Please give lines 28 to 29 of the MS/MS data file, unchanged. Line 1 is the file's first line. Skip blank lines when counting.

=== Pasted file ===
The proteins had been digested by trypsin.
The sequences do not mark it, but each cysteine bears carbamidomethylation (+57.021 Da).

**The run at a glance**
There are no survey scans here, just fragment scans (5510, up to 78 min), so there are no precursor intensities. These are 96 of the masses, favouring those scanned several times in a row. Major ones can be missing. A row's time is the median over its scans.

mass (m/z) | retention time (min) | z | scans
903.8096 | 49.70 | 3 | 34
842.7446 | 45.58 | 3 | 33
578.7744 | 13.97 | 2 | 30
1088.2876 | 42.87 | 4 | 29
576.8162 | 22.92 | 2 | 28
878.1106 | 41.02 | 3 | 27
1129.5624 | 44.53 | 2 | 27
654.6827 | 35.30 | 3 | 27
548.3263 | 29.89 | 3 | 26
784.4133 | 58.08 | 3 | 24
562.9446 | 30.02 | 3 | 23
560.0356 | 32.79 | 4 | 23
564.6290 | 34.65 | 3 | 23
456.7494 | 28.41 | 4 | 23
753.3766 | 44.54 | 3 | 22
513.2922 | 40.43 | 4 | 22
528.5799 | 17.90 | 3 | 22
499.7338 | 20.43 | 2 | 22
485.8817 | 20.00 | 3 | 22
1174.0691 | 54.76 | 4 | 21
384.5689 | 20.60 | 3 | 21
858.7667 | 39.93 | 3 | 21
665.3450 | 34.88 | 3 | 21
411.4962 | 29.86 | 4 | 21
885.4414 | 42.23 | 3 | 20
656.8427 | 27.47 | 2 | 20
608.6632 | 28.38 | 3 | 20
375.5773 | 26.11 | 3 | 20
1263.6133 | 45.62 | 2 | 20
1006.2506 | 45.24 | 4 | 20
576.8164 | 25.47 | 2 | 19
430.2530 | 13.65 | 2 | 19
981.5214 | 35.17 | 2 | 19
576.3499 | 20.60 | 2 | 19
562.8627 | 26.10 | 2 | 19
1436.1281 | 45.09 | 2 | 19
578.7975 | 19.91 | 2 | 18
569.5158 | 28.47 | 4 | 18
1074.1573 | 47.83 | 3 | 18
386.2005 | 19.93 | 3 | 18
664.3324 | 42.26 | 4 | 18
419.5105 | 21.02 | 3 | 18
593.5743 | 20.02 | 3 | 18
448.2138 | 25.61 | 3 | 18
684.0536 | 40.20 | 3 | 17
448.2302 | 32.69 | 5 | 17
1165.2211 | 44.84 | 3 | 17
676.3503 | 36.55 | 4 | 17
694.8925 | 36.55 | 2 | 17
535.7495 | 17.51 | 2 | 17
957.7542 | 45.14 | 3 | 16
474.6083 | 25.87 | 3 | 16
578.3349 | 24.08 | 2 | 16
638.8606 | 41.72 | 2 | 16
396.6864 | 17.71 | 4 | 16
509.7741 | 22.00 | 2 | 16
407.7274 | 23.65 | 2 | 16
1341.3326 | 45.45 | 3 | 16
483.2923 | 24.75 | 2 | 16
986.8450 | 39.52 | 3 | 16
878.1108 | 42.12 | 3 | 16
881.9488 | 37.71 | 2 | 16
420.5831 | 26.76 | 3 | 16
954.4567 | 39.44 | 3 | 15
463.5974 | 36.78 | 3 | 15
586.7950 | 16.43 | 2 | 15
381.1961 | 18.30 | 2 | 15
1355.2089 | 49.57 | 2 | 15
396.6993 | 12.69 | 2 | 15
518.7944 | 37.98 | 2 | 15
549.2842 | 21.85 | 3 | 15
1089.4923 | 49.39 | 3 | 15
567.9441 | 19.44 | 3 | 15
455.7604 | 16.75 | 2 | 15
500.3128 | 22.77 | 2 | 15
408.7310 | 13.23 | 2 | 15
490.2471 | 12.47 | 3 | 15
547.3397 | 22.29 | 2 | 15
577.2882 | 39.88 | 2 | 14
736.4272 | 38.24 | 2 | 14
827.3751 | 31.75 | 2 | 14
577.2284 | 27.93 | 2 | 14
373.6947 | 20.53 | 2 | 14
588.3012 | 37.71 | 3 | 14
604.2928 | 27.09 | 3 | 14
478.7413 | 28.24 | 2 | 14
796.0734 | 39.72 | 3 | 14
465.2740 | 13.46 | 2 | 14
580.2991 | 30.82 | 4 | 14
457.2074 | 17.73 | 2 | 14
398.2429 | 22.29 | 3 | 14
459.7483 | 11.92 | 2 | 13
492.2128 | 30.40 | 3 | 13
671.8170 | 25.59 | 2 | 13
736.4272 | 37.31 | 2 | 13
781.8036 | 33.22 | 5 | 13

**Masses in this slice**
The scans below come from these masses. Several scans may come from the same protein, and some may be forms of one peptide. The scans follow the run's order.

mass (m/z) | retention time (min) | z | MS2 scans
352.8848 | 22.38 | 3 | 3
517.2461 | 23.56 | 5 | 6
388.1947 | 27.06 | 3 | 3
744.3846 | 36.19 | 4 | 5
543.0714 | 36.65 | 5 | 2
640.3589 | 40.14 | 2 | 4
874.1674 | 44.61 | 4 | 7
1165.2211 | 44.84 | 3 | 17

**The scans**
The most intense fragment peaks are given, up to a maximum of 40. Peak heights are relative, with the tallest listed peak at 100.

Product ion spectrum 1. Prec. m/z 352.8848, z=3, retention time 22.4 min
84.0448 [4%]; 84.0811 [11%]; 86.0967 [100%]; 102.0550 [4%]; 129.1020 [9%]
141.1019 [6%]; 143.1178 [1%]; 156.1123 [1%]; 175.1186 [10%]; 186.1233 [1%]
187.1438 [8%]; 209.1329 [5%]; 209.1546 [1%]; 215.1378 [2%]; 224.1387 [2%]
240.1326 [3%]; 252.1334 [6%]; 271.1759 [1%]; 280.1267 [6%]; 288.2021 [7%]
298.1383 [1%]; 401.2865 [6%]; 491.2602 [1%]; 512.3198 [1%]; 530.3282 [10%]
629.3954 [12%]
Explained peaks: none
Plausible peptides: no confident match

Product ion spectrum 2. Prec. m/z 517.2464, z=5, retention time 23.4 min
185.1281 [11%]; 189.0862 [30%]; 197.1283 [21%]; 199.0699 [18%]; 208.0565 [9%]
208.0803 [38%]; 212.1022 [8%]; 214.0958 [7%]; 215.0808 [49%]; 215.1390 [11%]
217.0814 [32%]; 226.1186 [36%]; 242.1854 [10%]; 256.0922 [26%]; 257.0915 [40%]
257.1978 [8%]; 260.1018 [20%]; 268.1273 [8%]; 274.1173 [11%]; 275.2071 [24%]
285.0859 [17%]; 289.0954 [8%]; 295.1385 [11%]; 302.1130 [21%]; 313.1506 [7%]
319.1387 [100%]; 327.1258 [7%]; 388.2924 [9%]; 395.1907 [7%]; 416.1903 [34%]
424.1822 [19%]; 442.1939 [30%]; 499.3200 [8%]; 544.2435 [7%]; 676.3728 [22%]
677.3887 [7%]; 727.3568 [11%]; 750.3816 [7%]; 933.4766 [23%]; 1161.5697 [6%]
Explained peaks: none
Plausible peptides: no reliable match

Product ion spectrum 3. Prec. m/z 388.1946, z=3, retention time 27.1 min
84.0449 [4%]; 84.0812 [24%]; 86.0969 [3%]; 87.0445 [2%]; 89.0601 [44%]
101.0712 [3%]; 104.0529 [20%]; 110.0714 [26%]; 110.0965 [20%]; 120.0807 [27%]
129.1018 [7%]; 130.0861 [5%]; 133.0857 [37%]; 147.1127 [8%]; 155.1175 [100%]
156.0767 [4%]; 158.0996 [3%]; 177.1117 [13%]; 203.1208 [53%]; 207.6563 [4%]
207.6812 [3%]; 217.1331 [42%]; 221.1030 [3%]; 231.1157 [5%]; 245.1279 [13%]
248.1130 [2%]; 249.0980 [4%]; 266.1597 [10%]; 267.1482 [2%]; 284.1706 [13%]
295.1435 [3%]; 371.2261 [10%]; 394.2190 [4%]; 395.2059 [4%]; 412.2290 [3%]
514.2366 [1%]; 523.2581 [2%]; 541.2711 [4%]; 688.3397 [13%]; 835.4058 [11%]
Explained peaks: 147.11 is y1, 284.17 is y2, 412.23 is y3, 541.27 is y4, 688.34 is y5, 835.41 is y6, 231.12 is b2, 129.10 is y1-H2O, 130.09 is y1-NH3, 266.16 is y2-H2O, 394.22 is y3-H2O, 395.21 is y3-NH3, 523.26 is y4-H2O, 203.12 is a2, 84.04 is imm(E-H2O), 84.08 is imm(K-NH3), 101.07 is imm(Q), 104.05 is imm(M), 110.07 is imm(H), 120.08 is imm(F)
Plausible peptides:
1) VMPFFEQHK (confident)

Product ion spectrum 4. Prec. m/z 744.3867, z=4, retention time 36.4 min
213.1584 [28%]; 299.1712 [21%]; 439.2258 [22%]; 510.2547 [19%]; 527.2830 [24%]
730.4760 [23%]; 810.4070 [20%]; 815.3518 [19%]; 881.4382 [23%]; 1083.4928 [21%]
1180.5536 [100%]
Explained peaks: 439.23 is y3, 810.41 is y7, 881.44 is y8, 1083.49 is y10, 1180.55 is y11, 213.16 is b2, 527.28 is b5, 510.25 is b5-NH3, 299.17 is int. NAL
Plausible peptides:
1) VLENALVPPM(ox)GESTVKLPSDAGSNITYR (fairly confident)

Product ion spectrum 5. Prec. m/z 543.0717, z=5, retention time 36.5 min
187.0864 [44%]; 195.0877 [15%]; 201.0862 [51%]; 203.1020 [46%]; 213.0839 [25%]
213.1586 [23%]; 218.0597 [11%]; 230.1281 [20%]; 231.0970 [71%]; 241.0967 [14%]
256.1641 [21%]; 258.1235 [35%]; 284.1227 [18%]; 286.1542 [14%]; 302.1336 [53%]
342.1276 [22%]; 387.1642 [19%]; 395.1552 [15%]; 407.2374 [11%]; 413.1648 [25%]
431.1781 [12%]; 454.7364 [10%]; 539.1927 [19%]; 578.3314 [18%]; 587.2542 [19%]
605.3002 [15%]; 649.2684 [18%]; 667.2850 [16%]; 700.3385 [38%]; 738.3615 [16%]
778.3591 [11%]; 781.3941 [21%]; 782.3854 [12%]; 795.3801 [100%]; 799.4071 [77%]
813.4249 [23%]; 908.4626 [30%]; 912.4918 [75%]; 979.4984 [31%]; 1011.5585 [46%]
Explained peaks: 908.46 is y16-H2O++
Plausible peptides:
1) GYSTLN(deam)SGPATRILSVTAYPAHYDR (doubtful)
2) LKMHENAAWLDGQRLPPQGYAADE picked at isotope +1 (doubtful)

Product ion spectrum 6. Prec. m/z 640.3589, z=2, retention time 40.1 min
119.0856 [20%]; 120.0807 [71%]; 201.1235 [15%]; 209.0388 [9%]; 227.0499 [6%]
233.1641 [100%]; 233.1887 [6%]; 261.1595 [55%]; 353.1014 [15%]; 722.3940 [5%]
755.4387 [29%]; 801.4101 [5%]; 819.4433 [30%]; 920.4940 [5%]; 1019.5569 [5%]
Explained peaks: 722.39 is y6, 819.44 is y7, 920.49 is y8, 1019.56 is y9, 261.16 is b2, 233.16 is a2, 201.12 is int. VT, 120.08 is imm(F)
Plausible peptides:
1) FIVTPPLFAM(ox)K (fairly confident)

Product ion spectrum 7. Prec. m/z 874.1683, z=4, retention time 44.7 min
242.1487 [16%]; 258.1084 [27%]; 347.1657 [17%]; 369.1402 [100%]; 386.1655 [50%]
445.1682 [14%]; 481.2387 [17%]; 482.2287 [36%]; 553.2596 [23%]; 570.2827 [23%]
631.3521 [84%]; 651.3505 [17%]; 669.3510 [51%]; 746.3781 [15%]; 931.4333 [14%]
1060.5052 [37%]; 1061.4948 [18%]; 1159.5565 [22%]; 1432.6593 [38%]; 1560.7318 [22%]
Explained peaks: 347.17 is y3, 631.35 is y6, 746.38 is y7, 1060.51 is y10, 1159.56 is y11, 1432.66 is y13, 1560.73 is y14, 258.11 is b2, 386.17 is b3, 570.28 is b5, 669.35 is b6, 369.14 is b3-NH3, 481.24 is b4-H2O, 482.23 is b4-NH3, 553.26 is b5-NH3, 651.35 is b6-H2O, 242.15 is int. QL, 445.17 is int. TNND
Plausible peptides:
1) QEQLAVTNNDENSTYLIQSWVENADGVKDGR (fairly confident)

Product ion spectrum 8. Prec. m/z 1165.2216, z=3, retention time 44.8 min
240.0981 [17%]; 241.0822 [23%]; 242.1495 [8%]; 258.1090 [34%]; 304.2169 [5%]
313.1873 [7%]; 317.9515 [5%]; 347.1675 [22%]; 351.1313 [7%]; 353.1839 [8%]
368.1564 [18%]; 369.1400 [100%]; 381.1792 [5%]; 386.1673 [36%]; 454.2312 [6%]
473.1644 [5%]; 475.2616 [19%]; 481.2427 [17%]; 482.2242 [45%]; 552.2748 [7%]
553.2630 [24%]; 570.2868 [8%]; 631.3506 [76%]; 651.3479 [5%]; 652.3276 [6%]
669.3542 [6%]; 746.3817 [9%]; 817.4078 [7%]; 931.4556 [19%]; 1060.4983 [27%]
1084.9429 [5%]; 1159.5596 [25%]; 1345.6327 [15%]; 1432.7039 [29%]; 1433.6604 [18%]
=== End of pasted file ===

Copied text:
665.3450 | 34.88 | 3 | 21
411.4962 | 29.86 | 4 | 21